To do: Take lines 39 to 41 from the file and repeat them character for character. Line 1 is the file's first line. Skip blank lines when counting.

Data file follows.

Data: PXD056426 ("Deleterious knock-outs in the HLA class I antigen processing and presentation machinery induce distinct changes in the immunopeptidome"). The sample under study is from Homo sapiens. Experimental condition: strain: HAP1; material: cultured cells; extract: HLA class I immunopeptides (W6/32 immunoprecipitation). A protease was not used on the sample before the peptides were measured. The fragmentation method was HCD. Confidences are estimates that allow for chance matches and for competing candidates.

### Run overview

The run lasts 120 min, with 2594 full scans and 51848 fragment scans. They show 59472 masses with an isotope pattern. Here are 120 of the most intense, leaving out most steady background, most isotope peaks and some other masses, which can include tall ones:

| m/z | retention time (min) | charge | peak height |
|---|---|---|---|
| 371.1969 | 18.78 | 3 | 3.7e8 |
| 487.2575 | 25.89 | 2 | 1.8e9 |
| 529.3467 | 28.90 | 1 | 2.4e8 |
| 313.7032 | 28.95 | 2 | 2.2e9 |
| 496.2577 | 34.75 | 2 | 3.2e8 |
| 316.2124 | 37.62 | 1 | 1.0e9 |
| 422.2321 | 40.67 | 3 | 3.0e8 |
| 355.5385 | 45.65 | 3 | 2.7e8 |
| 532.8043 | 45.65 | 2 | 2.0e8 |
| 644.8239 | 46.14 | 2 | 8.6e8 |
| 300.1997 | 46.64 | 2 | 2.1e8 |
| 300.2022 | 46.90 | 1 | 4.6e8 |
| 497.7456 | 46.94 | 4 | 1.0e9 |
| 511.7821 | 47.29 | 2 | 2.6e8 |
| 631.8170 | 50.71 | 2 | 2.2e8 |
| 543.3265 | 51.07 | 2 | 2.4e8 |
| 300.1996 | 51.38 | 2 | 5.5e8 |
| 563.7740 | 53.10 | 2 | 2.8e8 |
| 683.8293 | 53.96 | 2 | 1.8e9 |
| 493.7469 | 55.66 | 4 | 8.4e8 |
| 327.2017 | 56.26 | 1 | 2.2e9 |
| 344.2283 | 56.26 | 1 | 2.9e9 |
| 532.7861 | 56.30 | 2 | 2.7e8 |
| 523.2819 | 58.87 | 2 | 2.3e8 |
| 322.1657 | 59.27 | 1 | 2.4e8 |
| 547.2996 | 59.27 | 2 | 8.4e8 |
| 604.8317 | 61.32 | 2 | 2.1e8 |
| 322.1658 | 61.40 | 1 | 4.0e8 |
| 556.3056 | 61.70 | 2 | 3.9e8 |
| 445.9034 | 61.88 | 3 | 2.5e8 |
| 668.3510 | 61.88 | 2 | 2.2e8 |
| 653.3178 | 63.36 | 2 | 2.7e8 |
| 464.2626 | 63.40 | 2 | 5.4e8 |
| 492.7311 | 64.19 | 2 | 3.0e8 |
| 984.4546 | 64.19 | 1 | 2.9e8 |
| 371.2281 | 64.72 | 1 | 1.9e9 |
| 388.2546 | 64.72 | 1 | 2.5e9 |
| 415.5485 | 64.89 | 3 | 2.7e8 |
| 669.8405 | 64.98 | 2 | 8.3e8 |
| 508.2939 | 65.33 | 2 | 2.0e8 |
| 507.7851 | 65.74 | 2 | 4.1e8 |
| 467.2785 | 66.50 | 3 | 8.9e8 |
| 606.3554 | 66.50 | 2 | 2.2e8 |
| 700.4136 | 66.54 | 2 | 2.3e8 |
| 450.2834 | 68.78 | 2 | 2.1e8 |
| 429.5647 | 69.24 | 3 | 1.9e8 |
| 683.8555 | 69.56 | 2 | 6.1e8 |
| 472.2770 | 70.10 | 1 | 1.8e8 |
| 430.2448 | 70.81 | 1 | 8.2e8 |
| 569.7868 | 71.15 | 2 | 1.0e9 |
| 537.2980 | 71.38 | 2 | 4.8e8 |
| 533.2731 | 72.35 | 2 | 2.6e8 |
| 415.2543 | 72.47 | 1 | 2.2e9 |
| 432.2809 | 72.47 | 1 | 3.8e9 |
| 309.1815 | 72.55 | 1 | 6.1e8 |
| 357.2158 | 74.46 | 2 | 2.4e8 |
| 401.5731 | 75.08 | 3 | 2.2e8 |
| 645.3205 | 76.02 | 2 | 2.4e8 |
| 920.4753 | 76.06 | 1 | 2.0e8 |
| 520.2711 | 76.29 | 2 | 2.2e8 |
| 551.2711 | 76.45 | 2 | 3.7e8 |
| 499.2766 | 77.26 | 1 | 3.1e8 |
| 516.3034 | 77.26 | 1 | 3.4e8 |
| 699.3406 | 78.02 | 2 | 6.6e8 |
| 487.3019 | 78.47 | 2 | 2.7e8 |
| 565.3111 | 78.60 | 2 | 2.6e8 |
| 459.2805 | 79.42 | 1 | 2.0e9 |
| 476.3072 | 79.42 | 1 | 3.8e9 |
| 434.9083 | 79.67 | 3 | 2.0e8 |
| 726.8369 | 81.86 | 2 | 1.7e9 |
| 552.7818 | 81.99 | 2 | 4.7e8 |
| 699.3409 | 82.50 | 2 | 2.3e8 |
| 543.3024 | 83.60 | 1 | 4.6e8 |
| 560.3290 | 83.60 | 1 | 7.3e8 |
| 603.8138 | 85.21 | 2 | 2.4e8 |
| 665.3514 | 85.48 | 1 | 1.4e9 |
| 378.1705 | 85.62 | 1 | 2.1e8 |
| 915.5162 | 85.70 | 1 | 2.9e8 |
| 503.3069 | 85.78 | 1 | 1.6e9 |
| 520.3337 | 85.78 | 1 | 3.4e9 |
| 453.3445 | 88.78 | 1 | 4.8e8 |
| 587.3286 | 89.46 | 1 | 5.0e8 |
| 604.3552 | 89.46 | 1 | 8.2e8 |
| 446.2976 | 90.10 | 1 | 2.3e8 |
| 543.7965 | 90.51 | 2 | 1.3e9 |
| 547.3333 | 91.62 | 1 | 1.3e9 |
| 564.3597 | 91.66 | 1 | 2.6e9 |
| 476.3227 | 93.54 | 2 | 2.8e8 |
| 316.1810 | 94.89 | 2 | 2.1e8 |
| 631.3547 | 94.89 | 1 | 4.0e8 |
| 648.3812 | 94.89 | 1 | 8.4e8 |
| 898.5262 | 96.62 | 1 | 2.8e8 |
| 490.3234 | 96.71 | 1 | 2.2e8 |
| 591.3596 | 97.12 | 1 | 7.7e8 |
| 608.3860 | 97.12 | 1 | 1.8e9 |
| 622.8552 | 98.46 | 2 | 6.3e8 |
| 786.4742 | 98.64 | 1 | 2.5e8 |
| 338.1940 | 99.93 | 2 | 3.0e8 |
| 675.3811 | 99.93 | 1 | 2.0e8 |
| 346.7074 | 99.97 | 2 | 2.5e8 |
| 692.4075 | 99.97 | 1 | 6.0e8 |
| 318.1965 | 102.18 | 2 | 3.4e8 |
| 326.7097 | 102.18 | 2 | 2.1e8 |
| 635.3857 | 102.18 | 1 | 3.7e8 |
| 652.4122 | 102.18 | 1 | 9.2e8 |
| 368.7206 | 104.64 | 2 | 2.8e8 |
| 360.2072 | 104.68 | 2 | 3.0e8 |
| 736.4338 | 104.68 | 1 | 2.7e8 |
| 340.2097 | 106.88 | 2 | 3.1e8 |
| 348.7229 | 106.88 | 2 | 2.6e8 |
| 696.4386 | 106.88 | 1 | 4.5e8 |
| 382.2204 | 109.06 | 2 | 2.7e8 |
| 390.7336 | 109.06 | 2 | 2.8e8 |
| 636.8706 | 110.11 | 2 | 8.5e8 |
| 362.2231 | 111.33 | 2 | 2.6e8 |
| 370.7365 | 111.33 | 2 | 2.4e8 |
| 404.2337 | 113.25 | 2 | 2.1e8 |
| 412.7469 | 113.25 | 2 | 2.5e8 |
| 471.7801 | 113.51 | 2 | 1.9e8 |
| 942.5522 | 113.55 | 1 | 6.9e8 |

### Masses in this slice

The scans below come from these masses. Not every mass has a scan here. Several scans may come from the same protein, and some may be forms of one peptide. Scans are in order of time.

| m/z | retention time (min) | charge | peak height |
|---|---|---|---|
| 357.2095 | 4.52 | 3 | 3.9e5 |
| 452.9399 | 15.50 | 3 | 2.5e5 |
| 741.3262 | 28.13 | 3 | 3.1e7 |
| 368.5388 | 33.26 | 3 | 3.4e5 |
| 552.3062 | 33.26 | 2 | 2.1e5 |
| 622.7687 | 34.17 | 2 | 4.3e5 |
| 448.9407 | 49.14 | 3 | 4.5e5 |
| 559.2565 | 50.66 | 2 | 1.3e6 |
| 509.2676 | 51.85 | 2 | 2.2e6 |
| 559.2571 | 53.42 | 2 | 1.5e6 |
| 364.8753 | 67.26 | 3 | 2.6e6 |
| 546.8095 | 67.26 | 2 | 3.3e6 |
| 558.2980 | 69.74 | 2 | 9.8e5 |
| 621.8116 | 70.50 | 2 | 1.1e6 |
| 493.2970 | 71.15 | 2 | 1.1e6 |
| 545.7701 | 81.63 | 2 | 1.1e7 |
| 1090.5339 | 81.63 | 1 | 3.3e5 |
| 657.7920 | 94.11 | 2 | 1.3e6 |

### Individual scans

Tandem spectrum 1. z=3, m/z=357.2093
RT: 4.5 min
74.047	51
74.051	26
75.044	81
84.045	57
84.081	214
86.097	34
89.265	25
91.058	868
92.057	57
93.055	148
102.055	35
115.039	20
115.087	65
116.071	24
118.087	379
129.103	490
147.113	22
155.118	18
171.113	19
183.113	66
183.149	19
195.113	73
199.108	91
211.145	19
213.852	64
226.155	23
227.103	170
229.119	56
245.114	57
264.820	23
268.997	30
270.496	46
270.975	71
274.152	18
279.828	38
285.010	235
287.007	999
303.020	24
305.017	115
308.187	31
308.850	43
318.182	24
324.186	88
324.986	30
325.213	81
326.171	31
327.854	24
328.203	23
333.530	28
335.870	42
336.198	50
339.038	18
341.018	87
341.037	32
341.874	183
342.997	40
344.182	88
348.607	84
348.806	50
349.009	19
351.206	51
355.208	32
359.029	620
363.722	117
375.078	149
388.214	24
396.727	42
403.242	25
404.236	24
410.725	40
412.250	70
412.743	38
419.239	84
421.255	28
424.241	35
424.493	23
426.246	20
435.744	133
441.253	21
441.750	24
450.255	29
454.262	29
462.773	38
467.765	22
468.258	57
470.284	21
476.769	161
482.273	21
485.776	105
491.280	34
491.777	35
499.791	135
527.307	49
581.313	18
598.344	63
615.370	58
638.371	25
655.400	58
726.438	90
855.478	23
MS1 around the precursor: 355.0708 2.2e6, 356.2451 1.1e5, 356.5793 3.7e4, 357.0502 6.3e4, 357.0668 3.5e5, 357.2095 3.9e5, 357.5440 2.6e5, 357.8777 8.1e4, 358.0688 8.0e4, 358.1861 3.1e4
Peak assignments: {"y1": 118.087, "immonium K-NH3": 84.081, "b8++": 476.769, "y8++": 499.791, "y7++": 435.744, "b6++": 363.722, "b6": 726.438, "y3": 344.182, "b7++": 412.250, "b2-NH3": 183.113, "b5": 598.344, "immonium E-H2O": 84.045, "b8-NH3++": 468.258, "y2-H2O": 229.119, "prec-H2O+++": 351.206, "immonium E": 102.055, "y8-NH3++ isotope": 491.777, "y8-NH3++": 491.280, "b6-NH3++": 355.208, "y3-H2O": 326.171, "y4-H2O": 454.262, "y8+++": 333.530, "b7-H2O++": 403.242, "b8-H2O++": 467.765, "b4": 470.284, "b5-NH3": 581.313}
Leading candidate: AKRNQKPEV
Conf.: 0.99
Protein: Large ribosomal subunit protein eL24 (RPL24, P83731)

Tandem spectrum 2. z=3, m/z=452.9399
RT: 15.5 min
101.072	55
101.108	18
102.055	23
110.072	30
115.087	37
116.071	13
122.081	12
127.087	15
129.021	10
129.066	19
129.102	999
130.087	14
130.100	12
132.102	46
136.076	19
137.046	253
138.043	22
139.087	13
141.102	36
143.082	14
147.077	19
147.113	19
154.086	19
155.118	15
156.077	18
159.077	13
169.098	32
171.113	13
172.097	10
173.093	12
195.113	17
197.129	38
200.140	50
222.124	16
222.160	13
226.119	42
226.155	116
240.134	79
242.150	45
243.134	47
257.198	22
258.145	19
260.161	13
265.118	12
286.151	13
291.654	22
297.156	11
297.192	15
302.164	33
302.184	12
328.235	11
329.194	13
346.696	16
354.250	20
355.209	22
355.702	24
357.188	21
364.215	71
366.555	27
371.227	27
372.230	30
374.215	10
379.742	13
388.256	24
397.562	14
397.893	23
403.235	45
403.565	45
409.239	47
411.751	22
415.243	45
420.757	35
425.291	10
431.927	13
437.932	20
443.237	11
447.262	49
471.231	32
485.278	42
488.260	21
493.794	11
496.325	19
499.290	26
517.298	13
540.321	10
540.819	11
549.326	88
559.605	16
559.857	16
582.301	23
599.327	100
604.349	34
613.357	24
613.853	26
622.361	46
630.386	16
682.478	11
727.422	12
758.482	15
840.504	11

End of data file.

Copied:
| 492.7311 | 64.19 | 2 | 3.0e8 |
| 984.4546 | 64.19 | 1 | 2.9e8 |
| 371.2281 | 64.72 | 1 | 1.9e9 |